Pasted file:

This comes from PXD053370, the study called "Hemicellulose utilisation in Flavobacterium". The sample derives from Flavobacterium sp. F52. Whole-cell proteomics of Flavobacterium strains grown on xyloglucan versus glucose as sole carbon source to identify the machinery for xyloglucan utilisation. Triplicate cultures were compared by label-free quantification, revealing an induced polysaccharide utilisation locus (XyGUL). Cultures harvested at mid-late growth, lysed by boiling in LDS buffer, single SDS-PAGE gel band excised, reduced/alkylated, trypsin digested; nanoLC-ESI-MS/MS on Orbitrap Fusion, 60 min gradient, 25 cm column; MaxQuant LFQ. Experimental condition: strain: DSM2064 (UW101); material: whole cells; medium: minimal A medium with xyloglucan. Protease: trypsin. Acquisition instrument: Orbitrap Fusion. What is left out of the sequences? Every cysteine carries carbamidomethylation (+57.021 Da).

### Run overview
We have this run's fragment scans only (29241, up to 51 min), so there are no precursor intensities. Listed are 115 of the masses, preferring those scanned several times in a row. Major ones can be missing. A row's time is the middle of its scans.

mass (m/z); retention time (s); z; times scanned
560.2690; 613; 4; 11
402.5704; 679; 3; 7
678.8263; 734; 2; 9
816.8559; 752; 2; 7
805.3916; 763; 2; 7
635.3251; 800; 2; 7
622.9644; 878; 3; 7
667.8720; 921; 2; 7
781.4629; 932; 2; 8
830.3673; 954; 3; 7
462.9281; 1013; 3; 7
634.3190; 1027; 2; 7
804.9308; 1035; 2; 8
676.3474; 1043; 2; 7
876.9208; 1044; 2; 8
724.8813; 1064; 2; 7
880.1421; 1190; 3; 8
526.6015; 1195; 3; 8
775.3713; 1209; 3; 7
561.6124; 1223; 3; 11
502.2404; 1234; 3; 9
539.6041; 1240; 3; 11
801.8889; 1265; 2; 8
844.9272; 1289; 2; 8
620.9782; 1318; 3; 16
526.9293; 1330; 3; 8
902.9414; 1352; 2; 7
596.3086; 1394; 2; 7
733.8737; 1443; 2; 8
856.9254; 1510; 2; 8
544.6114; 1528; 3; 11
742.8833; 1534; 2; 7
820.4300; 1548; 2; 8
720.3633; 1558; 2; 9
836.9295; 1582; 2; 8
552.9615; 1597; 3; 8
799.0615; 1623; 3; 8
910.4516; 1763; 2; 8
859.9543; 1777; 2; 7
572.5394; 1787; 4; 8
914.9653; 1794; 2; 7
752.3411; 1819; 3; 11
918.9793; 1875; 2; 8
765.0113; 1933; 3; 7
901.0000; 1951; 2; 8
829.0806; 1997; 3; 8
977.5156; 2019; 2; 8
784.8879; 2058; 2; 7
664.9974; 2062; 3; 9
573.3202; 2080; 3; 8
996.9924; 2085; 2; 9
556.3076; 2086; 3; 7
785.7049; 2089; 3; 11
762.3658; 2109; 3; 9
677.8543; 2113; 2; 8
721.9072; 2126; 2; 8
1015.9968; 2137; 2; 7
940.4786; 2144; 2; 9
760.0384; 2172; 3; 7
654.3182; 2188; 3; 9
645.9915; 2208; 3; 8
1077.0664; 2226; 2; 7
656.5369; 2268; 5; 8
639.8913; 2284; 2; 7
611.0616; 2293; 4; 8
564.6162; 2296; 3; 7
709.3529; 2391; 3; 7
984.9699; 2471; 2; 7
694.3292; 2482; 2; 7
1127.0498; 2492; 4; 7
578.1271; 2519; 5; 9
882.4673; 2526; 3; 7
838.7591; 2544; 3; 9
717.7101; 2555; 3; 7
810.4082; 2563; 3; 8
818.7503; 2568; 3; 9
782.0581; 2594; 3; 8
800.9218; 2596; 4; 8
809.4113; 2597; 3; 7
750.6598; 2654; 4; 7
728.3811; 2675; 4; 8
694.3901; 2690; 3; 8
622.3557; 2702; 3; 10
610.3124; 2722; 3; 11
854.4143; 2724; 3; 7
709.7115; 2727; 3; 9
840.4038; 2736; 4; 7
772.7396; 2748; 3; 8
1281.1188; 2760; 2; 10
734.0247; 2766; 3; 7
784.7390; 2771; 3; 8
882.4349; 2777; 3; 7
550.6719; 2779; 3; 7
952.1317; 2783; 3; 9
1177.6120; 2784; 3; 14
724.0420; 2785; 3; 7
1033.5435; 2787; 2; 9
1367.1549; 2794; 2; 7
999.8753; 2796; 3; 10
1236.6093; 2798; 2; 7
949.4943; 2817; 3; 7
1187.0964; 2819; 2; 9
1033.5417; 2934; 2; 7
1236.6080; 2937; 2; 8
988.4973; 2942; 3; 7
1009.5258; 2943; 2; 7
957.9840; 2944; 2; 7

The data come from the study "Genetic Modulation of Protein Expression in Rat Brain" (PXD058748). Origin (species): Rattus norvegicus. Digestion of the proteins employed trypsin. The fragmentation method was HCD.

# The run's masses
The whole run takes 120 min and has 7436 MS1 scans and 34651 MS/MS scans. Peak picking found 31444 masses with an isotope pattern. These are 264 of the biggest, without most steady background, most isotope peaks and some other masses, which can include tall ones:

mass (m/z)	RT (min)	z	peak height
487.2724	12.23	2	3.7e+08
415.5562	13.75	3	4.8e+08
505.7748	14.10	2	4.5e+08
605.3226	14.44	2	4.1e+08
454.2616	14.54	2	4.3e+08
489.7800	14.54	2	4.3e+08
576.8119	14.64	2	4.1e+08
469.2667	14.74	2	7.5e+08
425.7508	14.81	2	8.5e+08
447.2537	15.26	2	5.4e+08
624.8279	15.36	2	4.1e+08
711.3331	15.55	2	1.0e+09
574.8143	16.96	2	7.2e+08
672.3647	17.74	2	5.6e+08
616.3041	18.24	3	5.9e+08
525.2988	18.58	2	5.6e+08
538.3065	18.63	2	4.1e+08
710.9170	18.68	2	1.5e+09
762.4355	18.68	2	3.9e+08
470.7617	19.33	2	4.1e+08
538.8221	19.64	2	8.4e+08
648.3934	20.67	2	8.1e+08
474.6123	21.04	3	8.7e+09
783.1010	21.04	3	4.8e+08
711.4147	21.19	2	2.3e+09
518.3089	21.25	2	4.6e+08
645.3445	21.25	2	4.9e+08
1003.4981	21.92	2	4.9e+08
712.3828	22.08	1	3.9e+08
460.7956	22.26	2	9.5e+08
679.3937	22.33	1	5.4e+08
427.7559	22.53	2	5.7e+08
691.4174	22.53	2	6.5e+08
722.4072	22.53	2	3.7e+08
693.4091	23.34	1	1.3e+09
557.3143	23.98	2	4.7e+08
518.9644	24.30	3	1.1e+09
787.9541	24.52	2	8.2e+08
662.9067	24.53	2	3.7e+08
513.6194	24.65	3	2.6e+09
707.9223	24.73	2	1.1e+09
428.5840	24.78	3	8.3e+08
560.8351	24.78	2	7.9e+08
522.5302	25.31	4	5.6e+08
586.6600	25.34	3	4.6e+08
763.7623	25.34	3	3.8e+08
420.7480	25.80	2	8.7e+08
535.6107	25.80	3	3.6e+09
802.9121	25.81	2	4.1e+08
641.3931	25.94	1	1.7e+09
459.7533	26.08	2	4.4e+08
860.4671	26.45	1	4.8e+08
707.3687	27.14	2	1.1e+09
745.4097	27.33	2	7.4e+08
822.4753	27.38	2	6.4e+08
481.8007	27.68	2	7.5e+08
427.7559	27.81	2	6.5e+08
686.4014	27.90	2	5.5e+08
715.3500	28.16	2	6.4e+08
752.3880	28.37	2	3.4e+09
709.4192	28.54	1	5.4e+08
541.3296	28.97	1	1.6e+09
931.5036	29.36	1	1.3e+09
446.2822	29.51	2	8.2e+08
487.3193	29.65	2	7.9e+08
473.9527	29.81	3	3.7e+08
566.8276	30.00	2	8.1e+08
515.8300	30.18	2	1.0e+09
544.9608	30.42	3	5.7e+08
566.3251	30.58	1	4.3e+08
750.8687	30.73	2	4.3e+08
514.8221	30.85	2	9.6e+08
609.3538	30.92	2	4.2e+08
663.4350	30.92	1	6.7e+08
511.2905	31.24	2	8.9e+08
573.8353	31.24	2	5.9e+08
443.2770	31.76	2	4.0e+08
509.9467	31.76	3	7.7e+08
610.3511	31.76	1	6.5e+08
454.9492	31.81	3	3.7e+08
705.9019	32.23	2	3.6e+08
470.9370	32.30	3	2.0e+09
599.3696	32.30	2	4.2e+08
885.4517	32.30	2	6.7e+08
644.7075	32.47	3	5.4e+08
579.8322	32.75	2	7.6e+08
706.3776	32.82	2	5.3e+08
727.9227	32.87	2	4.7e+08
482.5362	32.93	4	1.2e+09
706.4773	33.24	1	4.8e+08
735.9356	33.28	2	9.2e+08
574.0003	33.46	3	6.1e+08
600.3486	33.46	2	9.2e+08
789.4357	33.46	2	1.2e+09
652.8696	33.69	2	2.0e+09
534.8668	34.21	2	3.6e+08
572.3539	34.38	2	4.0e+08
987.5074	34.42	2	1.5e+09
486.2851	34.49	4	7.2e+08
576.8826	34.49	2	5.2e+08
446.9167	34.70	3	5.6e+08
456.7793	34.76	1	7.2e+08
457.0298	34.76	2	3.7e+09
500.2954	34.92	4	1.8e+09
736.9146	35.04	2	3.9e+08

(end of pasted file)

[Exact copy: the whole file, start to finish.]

This comes from PXD053370, the study called "Hemicellulose utilisation in Flavobacterium". The sample derives from Flavobacterium sp. F52. Whole-cell proteomics of Flavobacterium strains grown on xyloglucan versus glucose as sole carbon source to identify the machinery for xyloglucan utilisation. Triplicate cultures were compared by label-free quantification, revealing an induced polysaccharide utilisation locus (XyGUL). Cultures harvested at mid-late growth, lysed by boiling in LDS buffer, single SDS-PAGE gel band excised, reduced/alkylated, trypsin digested; nanoLC-ESI-MS/MS on Orbitrap Fusion, 60 min gradient, 25 cm column; MaxQuant LFQ. Experimental condition: strain: DSM2064 (UW101); material: whole cells; medium: minimal A medium with xyloglucan. Protease: trypsin. Acquisition instrument: Orbitrap Fusion. What is left out of the sequences? Every cysteine carries carbamidomethylation (+57.021 Da).

### Run overview
We have this run's fragment scans only (29241, up to 51 min), so there are no precursor intensities. Listed are 115 of the masses, preferring those scanned several times in a row. Major ones can be missing. A row's time is the middle of its scans.

mass (m/z); retention time (s); z; times scanned
560.2690; 613; 4; 11
402.5704; 679; 3; 7
678.8263; 734; 2; 9
816.8559; 752; 2; 7
805.3916; 763; 2; 7
635.3251; 800; 2; 7
622.9644; 878; 3; 7
667.8720; 921; 2; 7
781.4629; 932; 2; 8
830.3673; 954; 3; 7
462.9281; 1013; 3; 7
634.3190; 1027; 2; 7
804.9308; 1035; 2; 8
676.3474; 1043; 2; 7
876.9208; 1044; 2; 8
724.8813; 1064; 2; 7
880.1421; 1190; 3; 8
526.6015; 1195; 3; 8
775.3713; 1209; 3; 7
561.6124; 1223; 3; 11
502.2404; 1234; 3; 9
539.6041; 1240; 3; 11
801.8889; 1265; 2; 8
844.9272; 1289; 2; 8
620.9782; 1318; 3; 16
526.9293; 1330; 3; 8
902.9414; 1352; 2; 7
596.3086; 1394; 2; 7
733.8737; 1443; 2; 8
856.9254; 1510; 2; 8
544.6114; 1528; 3; 11
742.8833; 1534; 2; 7
820.4300; 1548; 2; 8
720.3633; 1558; 2; 9
836.9295; 1582; 2; 8
552.9615; 1597; 3; 8
799.0615; 1623; 3; 8
910.4516; 1763; 2; 8
859.9543; 1777; 2; 7
572.5394; 1787; 4; 8
914.9653; 1794; 2; 7
752.3411; 1819; 3; 11
918.9793; 1875; 2; 8
765.0113; 1933; 3; 7
901.0000; 1951; 2; 8
829.0806; 1997; 3; 8
977.5156; 2019; 2; 8
784.8879; 2058; 2; 7
664.9974; 2062; 3; 9
573.3202; 2080; 3; 8
996.9924; 2085; 2; 9
556.3076; 2086; 3; 7
785.7049; 2089; 3; 11
762.3658; 2109; 3; 9
677.8543; 2113; 2; 8
721.9072; 2126; 2; 8
1015.9968; 2137; 2; 7
940.4786; 2144; 2; 9
760.0384; 2172; 3; 7
654.3182; 2188; 3; 9
645.9915; 2208; 3; 8
1077.0664; 2226; 2; 7
656.5369; 2268; 5; 8
639.8913; 2284; 2; 7
611.0616; 2293; 4; 8
564.6162; 2296; 3; 7
709.3529; 2391; 3; 7
984.9699; 2471; 2; 7
694.3292; 2482; 2; 7
1127.0498; 2492; 4; 7
578.1271; 2519; 5; 9
882.4673; 2526; 3; 7
838.7591; 2544; 3; 9
717.7101; 2555; 3; 7
810.4082; 2563; 3; 8
818.7503; 2568; 3; 9
782.0581; 2594; 3; 8
800.9218; 2596; 4; 8
809.4113; 2597; 3; 7
750.6598; 2654; 4; 7
728.3811; 2675; 4; 8
694.3901; 2690; 3; 8
622.3557; 2702; 3; 10
610.3124; 2722; 3; 11
854.4143; 2724; 3; 7
709.7115; 2727; 3; 9
840.4038; 2736; 4; 7
772.7396; 2748; 3; 8
1281.1188; 2760; 2; 10
734.0247; 2766; 3; 7
784.7390; 2771; 3; 8
882.4349; 2777; 3; 7
550.6719; 2779; 3; 7
952.1317; 2783; 3; 9
1177.6120; 2784; 3; 14
724.0420; 2785; 3; 7
1033.5435; 2787; 2; 9
1367.1549; 2794; 2; 7
999.8753; 2796; 3; 10
1236.6093; 2798; 2; 7
949.4943; 2817; 3; 7
1187.0964; 2819; 2; 9
1033.5417; 2934; 2; 7
1236.6080; 2937; 2; 8
988.4973; 2942; 3; 7
1009.5258; 2943; 2; 7
957.9840; 2944; 2; 7

The data come from the study "Genetic Modulation of Protein Expression in Rat Brain" (PXD058748). Origin (species): Rattus norvegicus. Digestion of the proteins employed trypsin. The fragmentation method was HCD.

# The run's masses
The whole run takes 120 min and has 7436 MS1 scans and 34651 MS/MS scans. Peak picking found 31444 masses with an isotope pattern. These are 264 of the biggest, without most steady background, most isotope peaks and some other masses, which can include tall ones:

mass (m/z)	RT (min)	z	peak height
487.2724	12.23	2	3.7e+08
415.5562	13.75	3	4.8e+08
505.7748	14.10	2	4.5e+08
605.3226	14.44	2	4.1e+08
454.2616	14.54	2	4.3e+08
489.7800	14.54	2	4.3e+08
576.8119	14.64	2	4.1e+08
469.2667	14.74	2	7.5e+08
425.7508	14.81	2	8.5e+08
447.2537	15.26	2	5.4e+08
624.8279	15.36	2	4.1e+08
711.3331	15.55	2	1.0e+09
574.8143	16.96	2	7.2e+08
672.3647	17.74	2	5.6e+08
616.3041	18.24	3	5.9e+08
525.2988	18.58	2	5.6e+08
538.3065	18.63	2	4.1e+08
710.9170	18.68	2	1.5e+09
762.4355	18.68	2	3.9e+08
470.7617	19.33	2	4.1e+08
538.8221	19.64	2	8.4e+08
648.3934	20.67	2	8.1e+08
474.6123	21.04	3	8.7e+09
783.1010	21.04	3	4.8e+08
711.4147	21.19	2	2.3e+09
518.3089	21.25	2	4.6e+08
645.3445	21.25	2	4.9e+08
1003.4981	21.92	2	4.9e+08
712.3828	22.08	1	3.9e+08
460.7956	22.26	2	9.5e+08
679.3937	22.33	1	5.4e+08
427.7559	22.53	2	5.7e+08
691.4174	22.53	2	6.5e+08
722.4072	22.53	2	3.7e+08
693.4091	23.34	1	1.3e+09
557.3143	23.98	2	4.7e+08
518.9644	24.30	3	1.1e+09
787.9541	24.52	2	8.2e+08
662.9067	24.53	2	3.7e+08
513.6194	24.65	3	2.6e+09
707.9223	24.73	2	1.1e+09
428.5840	24.78	3	8.3e+08
560.8351	24.78	2	7.9e+08
522.5302	25.31	4	5.6e+08
586.6600	25.34	3	4.6e+08
763.7623	25.34	3	3.8e+08
420.7480	25.80	2	8.7e+08
535.6107	25.80	3	3.6e+09
802.9121	25.81	2	4.1e+08
641.3931	25.94	1	1.7e+09
459.7533	26.08	2	4.4e+08
860.4671	26.45	1	4.8e+08
707.3687	27.14	2	1.1e+09
745.4097	27.33	2	7.4e+08
822.4753	27.38	2	6.4e+08
481.8007	27.68	2	7.5e+08
427.7559	27.81	2	6.5e+08
686.4014	27.90	2	5.5e+08
715.3500	28.16	2	6.4e+08
752.3880	28.37	2	3.4e+09
709.4192	28.54	1	5.4e+08
541.3296	28.97	1	1.6e+09
931.5036	29.36	1	1.3e+09
446.2822	29.51	2	8.2e+08
487.3193	29.65	2	7.9e+08
473.9527	29.81	3	3.7e+08
566.8276	30.00	2	8.1e+08
515.8300	30.18	2	1.0e+09
544.9608	30.42	3	5.7e+08
566.3251	30.58	1	4.3e+08
750.8687	30.73	2	4.3e+08
514.8221	30.85	2	9.6e+08
609.3538	30.92	2	4.2e+08
663.4350	30.92	1	6.7e+08
511.2905	31.24	2	8.9e+08
573.8353	31.24	2	5.9e+08
443.2770	31.76	2	4.0e+08
509.9467	31.76	3	7.7e+08
610.3511	31.76	1	6.5e+08
454.9492	31.81	3	3.7e+08
705.9019	32.23	2	3.6e+08
470.9370	32.30	3	2.0e+09
599.3696	32.30	2	4.2e+08
885.4517	32.30	2	6.7e+08
644.7075	32.47	3	5.4e+08
579.8322	32.75	2	7.6e+08
706.3776	32.82	2	5.3e+08
727.9227	32.87	2	4.7e+08
482.5362	32.93	4	1.2e+09
706.4773	33.24	1	4.8e+08
735.9356	33.28	2	9.2e+08
574.0003	33.46	3	6.1e+08
600.3486	33.46	2	9.2e+08
789.4357	33.46	2	1.2e+09
652.8696	33.69	2	2.0e+09
534.8668	34.21	2	3.6e+08
572.3539	34.38	2	4.0e+08
987.5074	34.42	2	1.5e+09
486.2851	34.49	4	7.2e+08
576.8826	34.49	2	5.2e+08
446.9167	34.70	3	5.6e+08
456.7793	34.76	1	7.2e+08
457.0298	34.76	2	3.7e+09
500.2954	34.92	4	1.8e+09
736.9146	35.04	2	3.9e+08